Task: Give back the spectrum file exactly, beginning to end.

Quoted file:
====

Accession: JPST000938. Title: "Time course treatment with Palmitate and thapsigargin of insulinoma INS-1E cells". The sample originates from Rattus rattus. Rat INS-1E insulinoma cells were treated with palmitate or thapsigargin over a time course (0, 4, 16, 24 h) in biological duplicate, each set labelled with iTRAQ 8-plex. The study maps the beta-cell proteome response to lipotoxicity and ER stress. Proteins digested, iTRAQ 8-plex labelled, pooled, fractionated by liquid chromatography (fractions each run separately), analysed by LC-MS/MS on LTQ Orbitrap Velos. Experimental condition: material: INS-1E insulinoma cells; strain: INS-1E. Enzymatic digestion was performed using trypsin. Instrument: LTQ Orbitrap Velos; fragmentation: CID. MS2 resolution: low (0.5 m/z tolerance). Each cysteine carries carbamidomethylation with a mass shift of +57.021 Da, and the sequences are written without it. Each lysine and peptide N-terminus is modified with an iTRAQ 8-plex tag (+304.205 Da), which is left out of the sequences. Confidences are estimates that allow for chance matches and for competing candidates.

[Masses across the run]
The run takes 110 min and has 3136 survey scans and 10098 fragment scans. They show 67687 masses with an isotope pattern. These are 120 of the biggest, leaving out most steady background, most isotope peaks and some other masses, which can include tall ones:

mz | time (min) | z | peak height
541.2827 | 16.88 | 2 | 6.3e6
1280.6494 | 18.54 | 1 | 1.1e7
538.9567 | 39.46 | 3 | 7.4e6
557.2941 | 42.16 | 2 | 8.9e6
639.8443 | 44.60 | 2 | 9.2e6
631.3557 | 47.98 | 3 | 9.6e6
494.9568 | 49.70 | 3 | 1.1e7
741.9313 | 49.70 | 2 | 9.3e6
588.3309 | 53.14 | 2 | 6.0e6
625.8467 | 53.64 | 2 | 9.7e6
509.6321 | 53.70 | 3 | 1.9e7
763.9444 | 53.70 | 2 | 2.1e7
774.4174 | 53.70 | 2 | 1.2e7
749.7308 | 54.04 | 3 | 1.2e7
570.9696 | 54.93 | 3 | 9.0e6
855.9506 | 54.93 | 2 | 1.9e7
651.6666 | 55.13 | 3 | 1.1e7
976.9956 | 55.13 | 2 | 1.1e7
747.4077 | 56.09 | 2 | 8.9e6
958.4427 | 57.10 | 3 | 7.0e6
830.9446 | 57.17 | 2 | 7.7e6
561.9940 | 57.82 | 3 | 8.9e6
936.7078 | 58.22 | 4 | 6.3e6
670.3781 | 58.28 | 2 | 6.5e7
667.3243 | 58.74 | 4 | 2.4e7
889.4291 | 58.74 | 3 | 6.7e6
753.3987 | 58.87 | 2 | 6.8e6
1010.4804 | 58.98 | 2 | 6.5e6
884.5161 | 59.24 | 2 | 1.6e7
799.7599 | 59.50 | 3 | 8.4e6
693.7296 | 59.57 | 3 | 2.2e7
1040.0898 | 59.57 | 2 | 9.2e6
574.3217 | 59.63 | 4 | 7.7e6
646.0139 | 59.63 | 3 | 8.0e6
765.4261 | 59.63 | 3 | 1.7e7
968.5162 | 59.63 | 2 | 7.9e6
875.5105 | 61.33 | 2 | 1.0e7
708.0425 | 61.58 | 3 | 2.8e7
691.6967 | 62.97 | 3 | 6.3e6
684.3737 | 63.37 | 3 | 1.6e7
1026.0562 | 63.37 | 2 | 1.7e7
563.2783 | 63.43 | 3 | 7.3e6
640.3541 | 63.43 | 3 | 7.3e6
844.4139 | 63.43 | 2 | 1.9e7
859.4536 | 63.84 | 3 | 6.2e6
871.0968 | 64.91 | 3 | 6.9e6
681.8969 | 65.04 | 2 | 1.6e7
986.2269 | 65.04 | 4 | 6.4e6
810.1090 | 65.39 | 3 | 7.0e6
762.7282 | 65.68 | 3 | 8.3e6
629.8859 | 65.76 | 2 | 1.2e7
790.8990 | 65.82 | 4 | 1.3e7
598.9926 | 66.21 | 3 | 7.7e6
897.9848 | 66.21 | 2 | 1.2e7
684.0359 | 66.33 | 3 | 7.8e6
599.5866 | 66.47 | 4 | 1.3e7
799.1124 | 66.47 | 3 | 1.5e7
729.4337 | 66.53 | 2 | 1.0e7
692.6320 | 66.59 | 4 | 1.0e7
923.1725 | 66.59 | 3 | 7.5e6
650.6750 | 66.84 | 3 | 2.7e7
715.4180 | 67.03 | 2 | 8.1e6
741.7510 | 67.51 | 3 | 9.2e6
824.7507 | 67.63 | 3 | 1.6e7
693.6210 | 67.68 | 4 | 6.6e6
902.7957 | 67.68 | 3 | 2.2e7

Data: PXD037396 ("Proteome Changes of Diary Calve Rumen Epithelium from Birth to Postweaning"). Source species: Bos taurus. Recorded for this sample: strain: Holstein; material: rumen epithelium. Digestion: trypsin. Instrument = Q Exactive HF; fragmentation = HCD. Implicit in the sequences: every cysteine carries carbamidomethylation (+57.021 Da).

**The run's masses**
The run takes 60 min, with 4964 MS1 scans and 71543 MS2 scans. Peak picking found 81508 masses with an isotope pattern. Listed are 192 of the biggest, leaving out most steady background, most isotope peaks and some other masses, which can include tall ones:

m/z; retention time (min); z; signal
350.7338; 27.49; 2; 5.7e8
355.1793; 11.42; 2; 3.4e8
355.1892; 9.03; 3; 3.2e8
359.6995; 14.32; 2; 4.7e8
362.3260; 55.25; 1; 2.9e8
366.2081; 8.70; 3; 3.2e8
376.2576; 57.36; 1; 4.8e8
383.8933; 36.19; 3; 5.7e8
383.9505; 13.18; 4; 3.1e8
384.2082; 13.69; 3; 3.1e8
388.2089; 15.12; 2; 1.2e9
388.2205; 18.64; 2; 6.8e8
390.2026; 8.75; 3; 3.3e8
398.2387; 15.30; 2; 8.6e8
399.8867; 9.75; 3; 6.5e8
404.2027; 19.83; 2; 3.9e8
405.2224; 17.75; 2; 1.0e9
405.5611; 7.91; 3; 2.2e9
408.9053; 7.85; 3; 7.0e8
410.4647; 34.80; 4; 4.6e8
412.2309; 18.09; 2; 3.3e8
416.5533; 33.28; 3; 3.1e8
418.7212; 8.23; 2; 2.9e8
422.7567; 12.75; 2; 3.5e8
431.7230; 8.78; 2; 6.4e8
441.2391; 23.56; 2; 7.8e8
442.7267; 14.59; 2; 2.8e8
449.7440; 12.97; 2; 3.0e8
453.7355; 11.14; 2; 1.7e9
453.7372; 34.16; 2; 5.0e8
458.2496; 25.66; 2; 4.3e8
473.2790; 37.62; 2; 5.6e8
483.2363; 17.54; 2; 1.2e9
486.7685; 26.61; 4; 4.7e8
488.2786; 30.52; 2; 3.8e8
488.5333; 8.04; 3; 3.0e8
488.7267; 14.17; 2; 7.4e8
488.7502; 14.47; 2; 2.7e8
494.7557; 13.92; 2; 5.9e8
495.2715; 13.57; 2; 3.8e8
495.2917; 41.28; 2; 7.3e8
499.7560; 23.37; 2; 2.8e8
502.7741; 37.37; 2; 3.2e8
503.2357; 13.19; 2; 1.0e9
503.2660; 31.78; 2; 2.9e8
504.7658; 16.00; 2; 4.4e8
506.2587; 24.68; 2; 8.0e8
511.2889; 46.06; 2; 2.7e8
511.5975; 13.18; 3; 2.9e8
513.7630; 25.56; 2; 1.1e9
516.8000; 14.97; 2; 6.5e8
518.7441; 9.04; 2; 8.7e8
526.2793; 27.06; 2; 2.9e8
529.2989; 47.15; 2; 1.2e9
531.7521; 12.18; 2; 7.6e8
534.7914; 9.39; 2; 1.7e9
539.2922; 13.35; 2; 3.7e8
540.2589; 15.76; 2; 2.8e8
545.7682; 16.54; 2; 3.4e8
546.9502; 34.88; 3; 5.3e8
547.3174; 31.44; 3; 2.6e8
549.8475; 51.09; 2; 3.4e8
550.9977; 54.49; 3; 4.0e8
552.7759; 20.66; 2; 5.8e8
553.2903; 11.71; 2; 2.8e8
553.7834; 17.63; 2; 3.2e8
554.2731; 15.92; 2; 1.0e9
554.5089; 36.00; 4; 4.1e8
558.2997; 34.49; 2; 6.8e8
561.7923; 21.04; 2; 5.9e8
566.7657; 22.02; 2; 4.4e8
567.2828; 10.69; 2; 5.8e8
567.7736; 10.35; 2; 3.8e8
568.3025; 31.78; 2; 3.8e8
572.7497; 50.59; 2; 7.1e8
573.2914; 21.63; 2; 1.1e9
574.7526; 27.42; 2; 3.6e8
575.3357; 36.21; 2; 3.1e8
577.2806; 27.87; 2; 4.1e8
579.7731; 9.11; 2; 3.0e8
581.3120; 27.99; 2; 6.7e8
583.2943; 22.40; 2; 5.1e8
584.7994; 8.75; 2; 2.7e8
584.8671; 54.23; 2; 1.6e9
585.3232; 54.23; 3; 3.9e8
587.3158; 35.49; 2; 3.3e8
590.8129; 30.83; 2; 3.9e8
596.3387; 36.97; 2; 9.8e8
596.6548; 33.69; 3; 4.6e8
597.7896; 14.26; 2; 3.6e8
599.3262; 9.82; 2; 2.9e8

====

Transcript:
Accession: JPST000938. Title: "Time course treatment with Palmitate and thapsigargin of insulinoma INS-1E cells". The sample originates from Rattus rattus. Rat INS-1E insulinoma cells were treated with palmitate or thapsigargin over a time course (0, 4, 16, 24 h) in biological duplicate, each set labelled with iTRAQ 8-plex. The study maps the beta-cell proteome response to lipotoxicity and ER stress. Proteins digested, iTRAQ 8-plex labelled, pooled, fractionated by liquid chromatography (fractions each run separately), analysed by LC-MS/MS on LTQ Orbitrap Velos. Experimental condition: material: INS-1E insulinoma cells; strain: INS-1E. Enzymatic digestion was performed using trypsin. Instrument: LTQ Orbitrap Velos; fragmentation: CID. MS2 resolution: low (0.5 m/z tolerance). Each cysteine carries carbamidomethylation with a mass shift of +57.021 Da, and the sequences are written without it. Each lysine and peptide N-terminus is modified with an iTRAQ 8-plex tag (+304.205 Da), which is left out of the sequences. Confidences are estimates that allow for chance matches and for competing candidates.

[Masses across the run]
The run takes 110 min and has 3136 survey scans and 10098 fragment scans. They show 67687 masses with an isotope pattern. These are 120 of the biggest, leaving out most steady background, most isotope peaks and some other masses, which can include tall ones:

mz | time (min) | z | peak height
541.2827 | 16.88 | 2 | 6.3e6
1280.6494 | 18.54 | 1 | 1.1e7
538.9567 | 39.46 | 3 | 7.4e6
557.2941 | 42.16 | 2 | 8.9e6
639.8443 | 44.60 | 2 | 9.2e6
631.3557 | 47.98 | 3 | 9.6e6
494.9568 | 49.70 | 3 | 1.1e7
741.9313 | 49.70 | 2 | 9.3e6
588.3309 | 53.14 | 2 | 6.0e6
625.8467 | 53.64 | 2 | 9.7e6
509.6321 | 53.70 | 3 | 1.9e7
763.9444 | 53.70 | 2 | 2.1e7
774.4174 | 53.70 | 2 | 1.2e7
749.7308 | 54.04 | 3 | 1.2e7
570.9696 | 54.93 | 3 | 9.0e6
855.9506 | 54.93 | 2 | 1.9e7
651.6666 | 55.13 | 3 | 1.1e7
976.9956 | 55.13 | 2 | 1.1e7
747.4077 | 56.09 | 2 | 8.9e6
958.4427 | 57.10 | 3 | 7.0e6
830.9446 | 57.17 | 2 | 7.7e6
561.9940 | 57.82 | 3 | 8.9e6
936.7078 | 58.22 | 4 | 6.3e6
670.3781 | 58.28 | 2 | 6.5e7
667.3243 | 58.74 | 4 | 2.4e7
889.4291 | 58.74 | 3 | 6.7e6
753.3987 | 58.87 | 2 | 6.8e6
1010.4804 | 58.98 | 2 | 6.5e6
884.5161 | 59.24 | 2 | 1.6e7
799.7599 | 59.50 | 3 | 8.4e6
693.7296 | 59.57 | 3 | 2.2e7
1040.0898 | 59.57 | 2 | 9.2e6
574.3217 | 59.63 | 4 | 7.7e6
646.0139 | 59.63 | 3 | 8.0e6
765.4261 | 59.63 | 3 | 1.7e7
968.5162 | 59.63 | 2 | 7.9e6
875.5105 | 61.33 | 2 | 1.0e7
708.0425 | 61.58 | 3 | 2.8e7
691.6967 | 62.97 | 3 | 6.3e6
684.3737 | 63.37 | 3 | 1.6e7
1026.0562 | 63.37 | 2 | 1.7e7
563.2783 | 63.43 | 3 | 7.3e6
640.3541 | 63.43 | 3 | 7.3e6
844.4139 | 63.43 | 2 | 1.9e7
859.4536 | 63.84 | 3 | 6.2e6
871.0968 | 64.91 | 3 | 6.9e6
681.8969 | 65.04 | 2 | 1.6e7
986.2269 | 65.04 | 4 | 6.4e6
810.1090 | 65.39 | 3 | 7.0e6
762.7282 | 65.68 | 3 | 8.3e6
629.8859 | 65.76 | 2 | 1.2e7
790.8990 | 65.82 | 4 | 1.3e7
598.9926 | 66.21 | 3 | 7.7e6
897.9848 | 66.21 | 2 | 1.2e7
684.0359 | 66.33 | 3 | 7.8e6
599.5866 | 66.47 | 4 | 1.3e7
799.1124 | 66.47 | 3 | 1.5e7
729.4337 | 66.53 | 2 | 1.0e7
692.6320 | 66.59 | 4 | 1.0e7
923.1725 | 66.59 | 3 | 7.5e6
650.6750 | 66.84 | 3 | 2.7e7
715.4180 | 67.03 | 2 | 8.1e6
741.7510 | 67.51 | 3 | 9.2e6
824.7507 | 67.63 | 3 | 1.6e7
693.6210 | 67.68 | 4 | 6.6e6
902.7957 | 67.68 | 3 | 2.2e7

Data: PXD037396 ("Proteome Changes of Diary Calve Rumen Epithelium from Birth to Postweaning"). Source species: Bos taurus. Recorded for this sample: strain: Holstein; material: rumen epithelium. Digestion: trypsin. Instrument = Q Exactive HF; fragmentation = HCD. Implicit in the sequences: every cysteine carries carbamidomethylation (+57.021 Da).

**The run's masses**
The run takes 60 min, with 4964 MS1 scans and 71543 MS2 scans. Peak picking found 81508 masses with an isotope pattern. Listed are 192 of the biggest, leaving out most steady background, most isotope peaks and some other masses, which can include tall ones:

m/z; retention time (min); z; signal
350.7338; 27.49; 2; 5.7e8
355.1793; 11.42; 2; 3.4e8
355.1892; 9.03; 3; 3.2e8
359.6995; 14.32; 2; 4.7e8
362.3260; 55.25; 1; 2.9e8
366.2081; 8.70; 3; 3.2e8
376.2576; 57.36; 1; 4.8e8
383.8933; 36.19; 3; 5.7e8
383.9505; 13.18; 4; 3.1e8
384.2082; 13.69; 3; 3.1e8
388.2089; 15.12; 2; 1.2e9
388.2205; 18.64; 2; 6.8e8
390.2026; 8.75; 3; 3.3e8
398.2387; 15.30; 2; 8.6e8
399.8867; 9.75; 3; 6.5e8
404.2027; 19.83; 2; 3.9e8
405.2224; 17.75; 2; 1.0e9
405.5611; 7.91; 3; 2.2e9
408.9053; 7.85; 3; 7.0e8
410.4647; 34.80; 4; 4.6e8
412.2309; 18.09; 2; 3.3e8
416.5533; 33.28; 3; 3.1e8
418.7212; 8.23; 2; 2.9e8
422.7567; 12.75; 2; 3.5e8
431.7230; 8.78; 2; 6.4e8
441.2391; 23.56; 2; 7.8e8
442.7267; 14.59; 2; 2.8e8
449.7440; 12.97; 2; 3.0e8
453.7355; 11.14; 2; 1.7e9
453.7372; 34.16; 2; 5.0e8
458.2496; 25.66; 2; 4.3e8
473.2790; 37.62; 2; 5.6e8
483.2363; 17.54; 2; 1.2e9
486.7685; 26.61; 4; 4.7e8
488.2786; 30.52; 2; 3.8e8
488.5333; 8.04; 3; 3.0e8
488.7267; 14.17; 2; 7.4e8
488.7502; 14.47; 2; 2.7e8
494.7557; 13.92; 2; 5.9e8
495.2715; 13.57; 2; 3.8e8
495.2917; 41.28; 2; 7.3e8
499.7560; 23.37; 2; 2.8e8
502.7741; 37.37; 2; 3.2e8
503.2357; 13.19; 2; 1.0e9
503.2660; 31.78; 2; 2.9e8
504.7658; 16.00; 2; 4.4e8
506.2587; 24.68; 2; 8.0e8
511.2889; 46.06; 2; 2.7e8
511.5975; 13.18; 3; 2.9e8
513.7630; 25.56; 2; 1.1e9
516.8000; 14.97; 2; 6.5e8
518.7441; 9.04; 2; 8.7e8
526.2793; 27.06; 2; 2.9e8
529.2989; 47.15; 2; 1.2e9
531.7521; 12.18; 2; 7.6e8
534.7914; 9.39; 2; 1.7e9
539.2922; 13.35; 2; 3.7e8
540.2589; 15.76; 2; 2.8e8
545.7682; 16.54; 2; 3.4e8
546.9502; 34.88; 3; 5.3e8
547.3174; 31.44; 3; 2.6e8
549.8475; 51.09; 2; 3.4e8
550.9977; 54.49; 3; 4.0e8
552.7759; 20.66; 2; 5.8e8
553.2903; 11.71; 2; 2.8e8
553.7834; 17.63; 2; 3.2e8
554.2731; 15.92; 2; 1.0e9
554.5089; 36.00; 4; 4.1e8
558.2997; 34.49; 2; 6.8e8
561.7923; 21.04; 2; 5.9e8
566.7657; 22.02; 2; 4.4e8
567.2828; 10.69; 2; 5.8e8
567.7736; 10.35; 2; 3.8e8
568.3025; 31.78; 2; 3.8e8
572.7497; 50.59; 2; 7.1e8
573.2914; 21.63; 2; 1.1e9
574.7526; 27.42; 2; 3.6e8
575.3357; 36.21; 2; 3.1e8
577.2806; 27.87; 2; 4.1e8
579.7731; 9.11; 2; 3.0e8
581.3120; 27.99; 2; 6.7e8
583.2943; 22.40; 2; 5.1e8
584.7994; 8.75; 2; 2.7e8
584.8671; 54.23; 2; 1.6e9
585.3232; 54.23; 3; 3.9e8
587.3158; 35.49; 2; 3.3e8
590.8129; 30.83; 2; 3.9e8
596.3387; 36.97; 2; 9.8e8
596.6548; 33.69; 3; 4.6e8
597.7896; 14.26; 2; 3.6e8
599.3262; 9.82; 2; 2.9e8